The kidney--the body's playground for drugs: an overview of renal drug handling with selected clinical correlates.
- Additional Document Info
- View All
A greater understanding of transport mechanisms contributing to renal drug handling may be useful in predicting drug clearance and drug interactions. Renal clearance is a dynamic process expressed as the sum of the rates of glomerular filtration and tubular secretion minus the rate of tubular reabsorption. Because the transport of drugs is often against a concentration gradient, renal secretion is mostly an active process involving a variety of transporter mechanisms. Discoveries from molecular biology techniques and gene 'knock-out' experiments have identified a variety of renal tubular proteins responsible for the transport of organic cations, organic anions, neutral and cationic hydrophobic compounds, anionic conjugates and specific agents such as prostaglandins. The discovery of a P-glycoprotein (P-gp) transporter at the apical membrane of renal tubular cells is particularly important. By elucidating compounds that act as substrates, inhibitors or inducers of transport proteins, pharmacologists and clinicians may better understand renal drug clearance. This paper provides a brief overview of several identified renal transport proteins including organic anion transporters, organic cation transporters, ATP-dependent transporters (multidrug resistance [P-gp] and multi-drug resistance associated protein), nucleoside transporters (sodium-dependent purine nucleoside transporter and concentrative nucleoside transporter 1) and peptide transporters. A special focus on known P-gp-mediated drug interactions is included to demonstrate the clinical relevance of transporter protein science. At the patient level, this may lead to novel approaches to alter in vivo pharmacokinetics and improve drug safety through a greater understanding of toxic substrate clearance and drug interactions.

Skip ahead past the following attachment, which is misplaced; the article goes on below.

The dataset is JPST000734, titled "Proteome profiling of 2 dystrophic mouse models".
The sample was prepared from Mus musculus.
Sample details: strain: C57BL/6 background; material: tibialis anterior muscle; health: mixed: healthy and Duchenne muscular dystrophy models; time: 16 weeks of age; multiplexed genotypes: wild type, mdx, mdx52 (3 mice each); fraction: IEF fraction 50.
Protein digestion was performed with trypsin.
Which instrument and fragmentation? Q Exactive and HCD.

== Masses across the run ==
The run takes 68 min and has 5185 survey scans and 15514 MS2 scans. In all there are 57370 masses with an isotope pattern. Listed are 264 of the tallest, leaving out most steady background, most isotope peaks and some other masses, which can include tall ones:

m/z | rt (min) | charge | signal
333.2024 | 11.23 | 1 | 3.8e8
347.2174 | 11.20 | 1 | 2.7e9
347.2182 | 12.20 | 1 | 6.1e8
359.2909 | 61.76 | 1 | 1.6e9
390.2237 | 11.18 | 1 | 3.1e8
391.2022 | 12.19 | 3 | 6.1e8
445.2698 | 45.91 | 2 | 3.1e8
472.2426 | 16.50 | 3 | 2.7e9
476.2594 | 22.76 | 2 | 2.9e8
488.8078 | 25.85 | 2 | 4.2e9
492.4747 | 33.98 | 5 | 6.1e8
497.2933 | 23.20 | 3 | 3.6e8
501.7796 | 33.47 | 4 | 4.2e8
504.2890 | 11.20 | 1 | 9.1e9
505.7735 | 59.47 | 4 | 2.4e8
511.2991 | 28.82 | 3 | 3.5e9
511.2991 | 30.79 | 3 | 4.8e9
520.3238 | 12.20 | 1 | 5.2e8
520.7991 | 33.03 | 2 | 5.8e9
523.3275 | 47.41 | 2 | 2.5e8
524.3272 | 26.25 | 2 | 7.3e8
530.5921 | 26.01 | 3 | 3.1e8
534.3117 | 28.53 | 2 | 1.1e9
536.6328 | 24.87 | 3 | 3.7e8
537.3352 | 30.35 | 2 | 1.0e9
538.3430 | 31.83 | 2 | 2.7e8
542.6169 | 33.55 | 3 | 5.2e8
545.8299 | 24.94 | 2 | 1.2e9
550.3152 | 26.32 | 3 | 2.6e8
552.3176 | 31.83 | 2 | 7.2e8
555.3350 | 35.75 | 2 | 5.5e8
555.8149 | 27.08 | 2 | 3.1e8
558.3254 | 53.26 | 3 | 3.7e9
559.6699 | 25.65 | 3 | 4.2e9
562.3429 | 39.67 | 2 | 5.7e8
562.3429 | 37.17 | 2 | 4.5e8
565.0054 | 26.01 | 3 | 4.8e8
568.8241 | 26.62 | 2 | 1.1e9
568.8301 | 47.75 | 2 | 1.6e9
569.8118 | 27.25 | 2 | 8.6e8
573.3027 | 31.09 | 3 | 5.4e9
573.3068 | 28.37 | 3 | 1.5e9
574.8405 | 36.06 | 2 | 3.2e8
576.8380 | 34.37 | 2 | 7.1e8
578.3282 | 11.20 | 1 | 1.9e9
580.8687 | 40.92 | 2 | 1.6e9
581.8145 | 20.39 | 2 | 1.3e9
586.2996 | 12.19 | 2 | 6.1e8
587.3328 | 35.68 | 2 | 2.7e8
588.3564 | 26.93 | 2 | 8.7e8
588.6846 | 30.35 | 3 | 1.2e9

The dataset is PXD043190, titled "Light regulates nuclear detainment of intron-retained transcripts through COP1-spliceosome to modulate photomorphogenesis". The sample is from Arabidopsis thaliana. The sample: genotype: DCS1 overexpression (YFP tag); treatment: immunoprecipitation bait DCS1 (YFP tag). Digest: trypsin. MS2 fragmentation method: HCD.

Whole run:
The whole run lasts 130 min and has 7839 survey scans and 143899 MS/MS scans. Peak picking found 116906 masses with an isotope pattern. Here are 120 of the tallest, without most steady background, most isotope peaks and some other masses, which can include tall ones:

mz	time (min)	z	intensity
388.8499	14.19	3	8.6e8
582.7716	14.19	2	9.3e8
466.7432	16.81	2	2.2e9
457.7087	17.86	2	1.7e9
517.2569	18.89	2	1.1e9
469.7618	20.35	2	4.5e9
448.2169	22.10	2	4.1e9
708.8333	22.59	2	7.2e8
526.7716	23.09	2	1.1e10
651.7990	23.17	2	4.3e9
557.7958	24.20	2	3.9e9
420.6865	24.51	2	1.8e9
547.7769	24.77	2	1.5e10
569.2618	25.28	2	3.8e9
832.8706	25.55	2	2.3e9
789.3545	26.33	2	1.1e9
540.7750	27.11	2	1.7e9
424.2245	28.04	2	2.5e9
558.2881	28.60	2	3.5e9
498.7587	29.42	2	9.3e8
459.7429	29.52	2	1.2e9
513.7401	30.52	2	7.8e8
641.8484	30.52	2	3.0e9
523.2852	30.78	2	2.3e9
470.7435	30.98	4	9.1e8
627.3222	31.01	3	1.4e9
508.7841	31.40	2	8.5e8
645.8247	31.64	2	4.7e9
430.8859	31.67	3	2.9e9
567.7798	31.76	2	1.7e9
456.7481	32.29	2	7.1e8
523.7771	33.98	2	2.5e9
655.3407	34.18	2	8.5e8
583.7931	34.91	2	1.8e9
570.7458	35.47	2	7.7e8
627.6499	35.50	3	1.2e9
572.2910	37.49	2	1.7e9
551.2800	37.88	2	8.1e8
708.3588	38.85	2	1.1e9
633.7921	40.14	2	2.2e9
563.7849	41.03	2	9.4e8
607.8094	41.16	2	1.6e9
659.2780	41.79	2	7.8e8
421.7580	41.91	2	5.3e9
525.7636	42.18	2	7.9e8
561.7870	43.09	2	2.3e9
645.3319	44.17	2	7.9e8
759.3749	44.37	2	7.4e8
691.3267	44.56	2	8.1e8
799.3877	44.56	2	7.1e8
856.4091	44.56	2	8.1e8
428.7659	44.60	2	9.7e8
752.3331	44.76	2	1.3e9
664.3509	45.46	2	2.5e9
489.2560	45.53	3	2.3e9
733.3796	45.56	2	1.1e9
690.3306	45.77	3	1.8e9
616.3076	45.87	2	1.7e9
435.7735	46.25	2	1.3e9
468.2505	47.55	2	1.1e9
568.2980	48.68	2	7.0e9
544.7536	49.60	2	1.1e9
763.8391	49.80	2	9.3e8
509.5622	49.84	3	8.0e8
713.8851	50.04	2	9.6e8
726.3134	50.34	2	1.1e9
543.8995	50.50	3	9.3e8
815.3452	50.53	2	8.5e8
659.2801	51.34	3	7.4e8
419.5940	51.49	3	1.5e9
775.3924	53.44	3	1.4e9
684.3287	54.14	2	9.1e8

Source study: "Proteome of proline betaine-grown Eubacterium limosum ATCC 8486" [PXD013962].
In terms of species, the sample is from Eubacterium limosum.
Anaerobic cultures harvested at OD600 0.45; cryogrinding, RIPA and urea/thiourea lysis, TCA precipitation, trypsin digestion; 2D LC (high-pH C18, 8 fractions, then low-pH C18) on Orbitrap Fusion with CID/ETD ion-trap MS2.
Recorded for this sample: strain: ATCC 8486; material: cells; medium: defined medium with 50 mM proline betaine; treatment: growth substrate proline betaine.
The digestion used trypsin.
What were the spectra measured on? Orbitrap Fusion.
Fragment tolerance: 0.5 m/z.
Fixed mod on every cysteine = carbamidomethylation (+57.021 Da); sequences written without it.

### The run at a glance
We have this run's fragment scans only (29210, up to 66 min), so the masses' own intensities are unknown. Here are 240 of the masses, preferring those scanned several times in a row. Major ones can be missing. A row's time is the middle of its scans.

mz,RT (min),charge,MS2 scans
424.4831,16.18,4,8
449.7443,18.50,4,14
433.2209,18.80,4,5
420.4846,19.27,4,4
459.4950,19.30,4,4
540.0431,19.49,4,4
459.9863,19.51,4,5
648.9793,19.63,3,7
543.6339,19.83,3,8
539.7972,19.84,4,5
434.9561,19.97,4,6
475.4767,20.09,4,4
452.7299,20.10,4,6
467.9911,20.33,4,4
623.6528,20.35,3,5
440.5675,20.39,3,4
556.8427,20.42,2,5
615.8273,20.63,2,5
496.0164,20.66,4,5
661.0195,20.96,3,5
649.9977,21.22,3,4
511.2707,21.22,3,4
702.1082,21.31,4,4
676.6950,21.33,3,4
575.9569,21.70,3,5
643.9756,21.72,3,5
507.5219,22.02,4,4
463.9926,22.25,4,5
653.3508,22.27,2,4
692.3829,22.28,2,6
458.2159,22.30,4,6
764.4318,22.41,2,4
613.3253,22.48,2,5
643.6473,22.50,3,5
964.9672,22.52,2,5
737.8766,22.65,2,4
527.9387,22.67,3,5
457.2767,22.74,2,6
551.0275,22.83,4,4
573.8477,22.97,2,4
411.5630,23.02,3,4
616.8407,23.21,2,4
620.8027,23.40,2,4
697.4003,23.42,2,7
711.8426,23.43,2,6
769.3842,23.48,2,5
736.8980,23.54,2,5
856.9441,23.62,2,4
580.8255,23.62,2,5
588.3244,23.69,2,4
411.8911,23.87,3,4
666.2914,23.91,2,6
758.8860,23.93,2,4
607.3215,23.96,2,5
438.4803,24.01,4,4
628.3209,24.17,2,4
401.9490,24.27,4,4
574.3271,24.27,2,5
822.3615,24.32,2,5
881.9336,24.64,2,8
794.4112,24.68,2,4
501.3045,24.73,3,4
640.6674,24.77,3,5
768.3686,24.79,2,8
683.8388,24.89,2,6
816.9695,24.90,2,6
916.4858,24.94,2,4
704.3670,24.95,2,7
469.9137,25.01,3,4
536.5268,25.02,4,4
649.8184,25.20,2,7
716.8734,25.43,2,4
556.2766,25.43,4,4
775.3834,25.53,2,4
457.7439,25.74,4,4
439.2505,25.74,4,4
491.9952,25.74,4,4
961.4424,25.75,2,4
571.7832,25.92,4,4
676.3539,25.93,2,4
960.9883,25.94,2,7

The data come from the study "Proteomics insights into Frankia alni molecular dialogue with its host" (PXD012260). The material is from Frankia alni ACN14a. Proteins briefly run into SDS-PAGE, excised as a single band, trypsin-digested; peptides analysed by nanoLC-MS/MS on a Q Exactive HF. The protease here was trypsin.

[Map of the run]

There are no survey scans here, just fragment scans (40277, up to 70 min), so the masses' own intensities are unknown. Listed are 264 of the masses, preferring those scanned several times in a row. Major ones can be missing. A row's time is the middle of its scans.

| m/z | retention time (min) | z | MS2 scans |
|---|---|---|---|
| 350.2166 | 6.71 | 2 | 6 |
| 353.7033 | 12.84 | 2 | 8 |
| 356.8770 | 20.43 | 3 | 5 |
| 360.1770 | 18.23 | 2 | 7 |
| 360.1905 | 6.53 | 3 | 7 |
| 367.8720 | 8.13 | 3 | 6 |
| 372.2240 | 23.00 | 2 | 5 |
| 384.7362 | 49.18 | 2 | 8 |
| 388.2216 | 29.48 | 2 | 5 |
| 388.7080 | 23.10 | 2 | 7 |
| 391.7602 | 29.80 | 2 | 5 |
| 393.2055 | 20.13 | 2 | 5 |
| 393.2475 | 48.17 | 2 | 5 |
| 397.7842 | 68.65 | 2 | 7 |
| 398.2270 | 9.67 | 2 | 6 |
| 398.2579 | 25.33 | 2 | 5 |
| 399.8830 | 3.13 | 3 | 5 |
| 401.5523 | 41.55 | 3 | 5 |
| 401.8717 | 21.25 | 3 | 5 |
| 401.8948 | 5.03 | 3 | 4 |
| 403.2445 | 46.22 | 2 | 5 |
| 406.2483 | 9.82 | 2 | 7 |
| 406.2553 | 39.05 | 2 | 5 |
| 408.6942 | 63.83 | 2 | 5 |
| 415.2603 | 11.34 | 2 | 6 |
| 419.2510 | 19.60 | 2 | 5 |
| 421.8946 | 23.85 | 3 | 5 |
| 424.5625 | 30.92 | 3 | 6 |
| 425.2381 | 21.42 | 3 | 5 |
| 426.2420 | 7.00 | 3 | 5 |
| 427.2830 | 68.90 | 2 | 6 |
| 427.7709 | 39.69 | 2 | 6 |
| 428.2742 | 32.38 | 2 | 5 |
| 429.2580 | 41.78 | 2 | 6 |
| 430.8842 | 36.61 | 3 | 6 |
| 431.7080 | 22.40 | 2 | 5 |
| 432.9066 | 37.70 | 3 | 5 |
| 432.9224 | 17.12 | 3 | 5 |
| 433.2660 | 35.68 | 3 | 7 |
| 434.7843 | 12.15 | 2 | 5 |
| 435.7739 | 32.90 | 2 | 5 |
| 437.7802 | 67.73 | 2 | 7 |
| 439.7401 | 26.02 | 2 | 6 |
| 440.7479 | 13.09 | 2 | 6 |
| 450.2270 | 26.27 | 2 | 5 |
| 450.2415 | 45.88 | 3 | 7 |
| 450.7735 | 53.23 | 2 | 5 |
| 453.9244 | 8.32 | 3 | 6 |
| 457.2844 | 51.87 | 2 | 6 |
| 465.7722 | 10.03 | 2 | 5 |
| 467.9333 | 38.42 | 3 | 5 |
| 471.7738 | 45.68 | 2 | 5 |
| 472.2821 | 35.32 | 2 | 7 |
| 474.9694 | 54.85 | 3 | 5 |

has subject area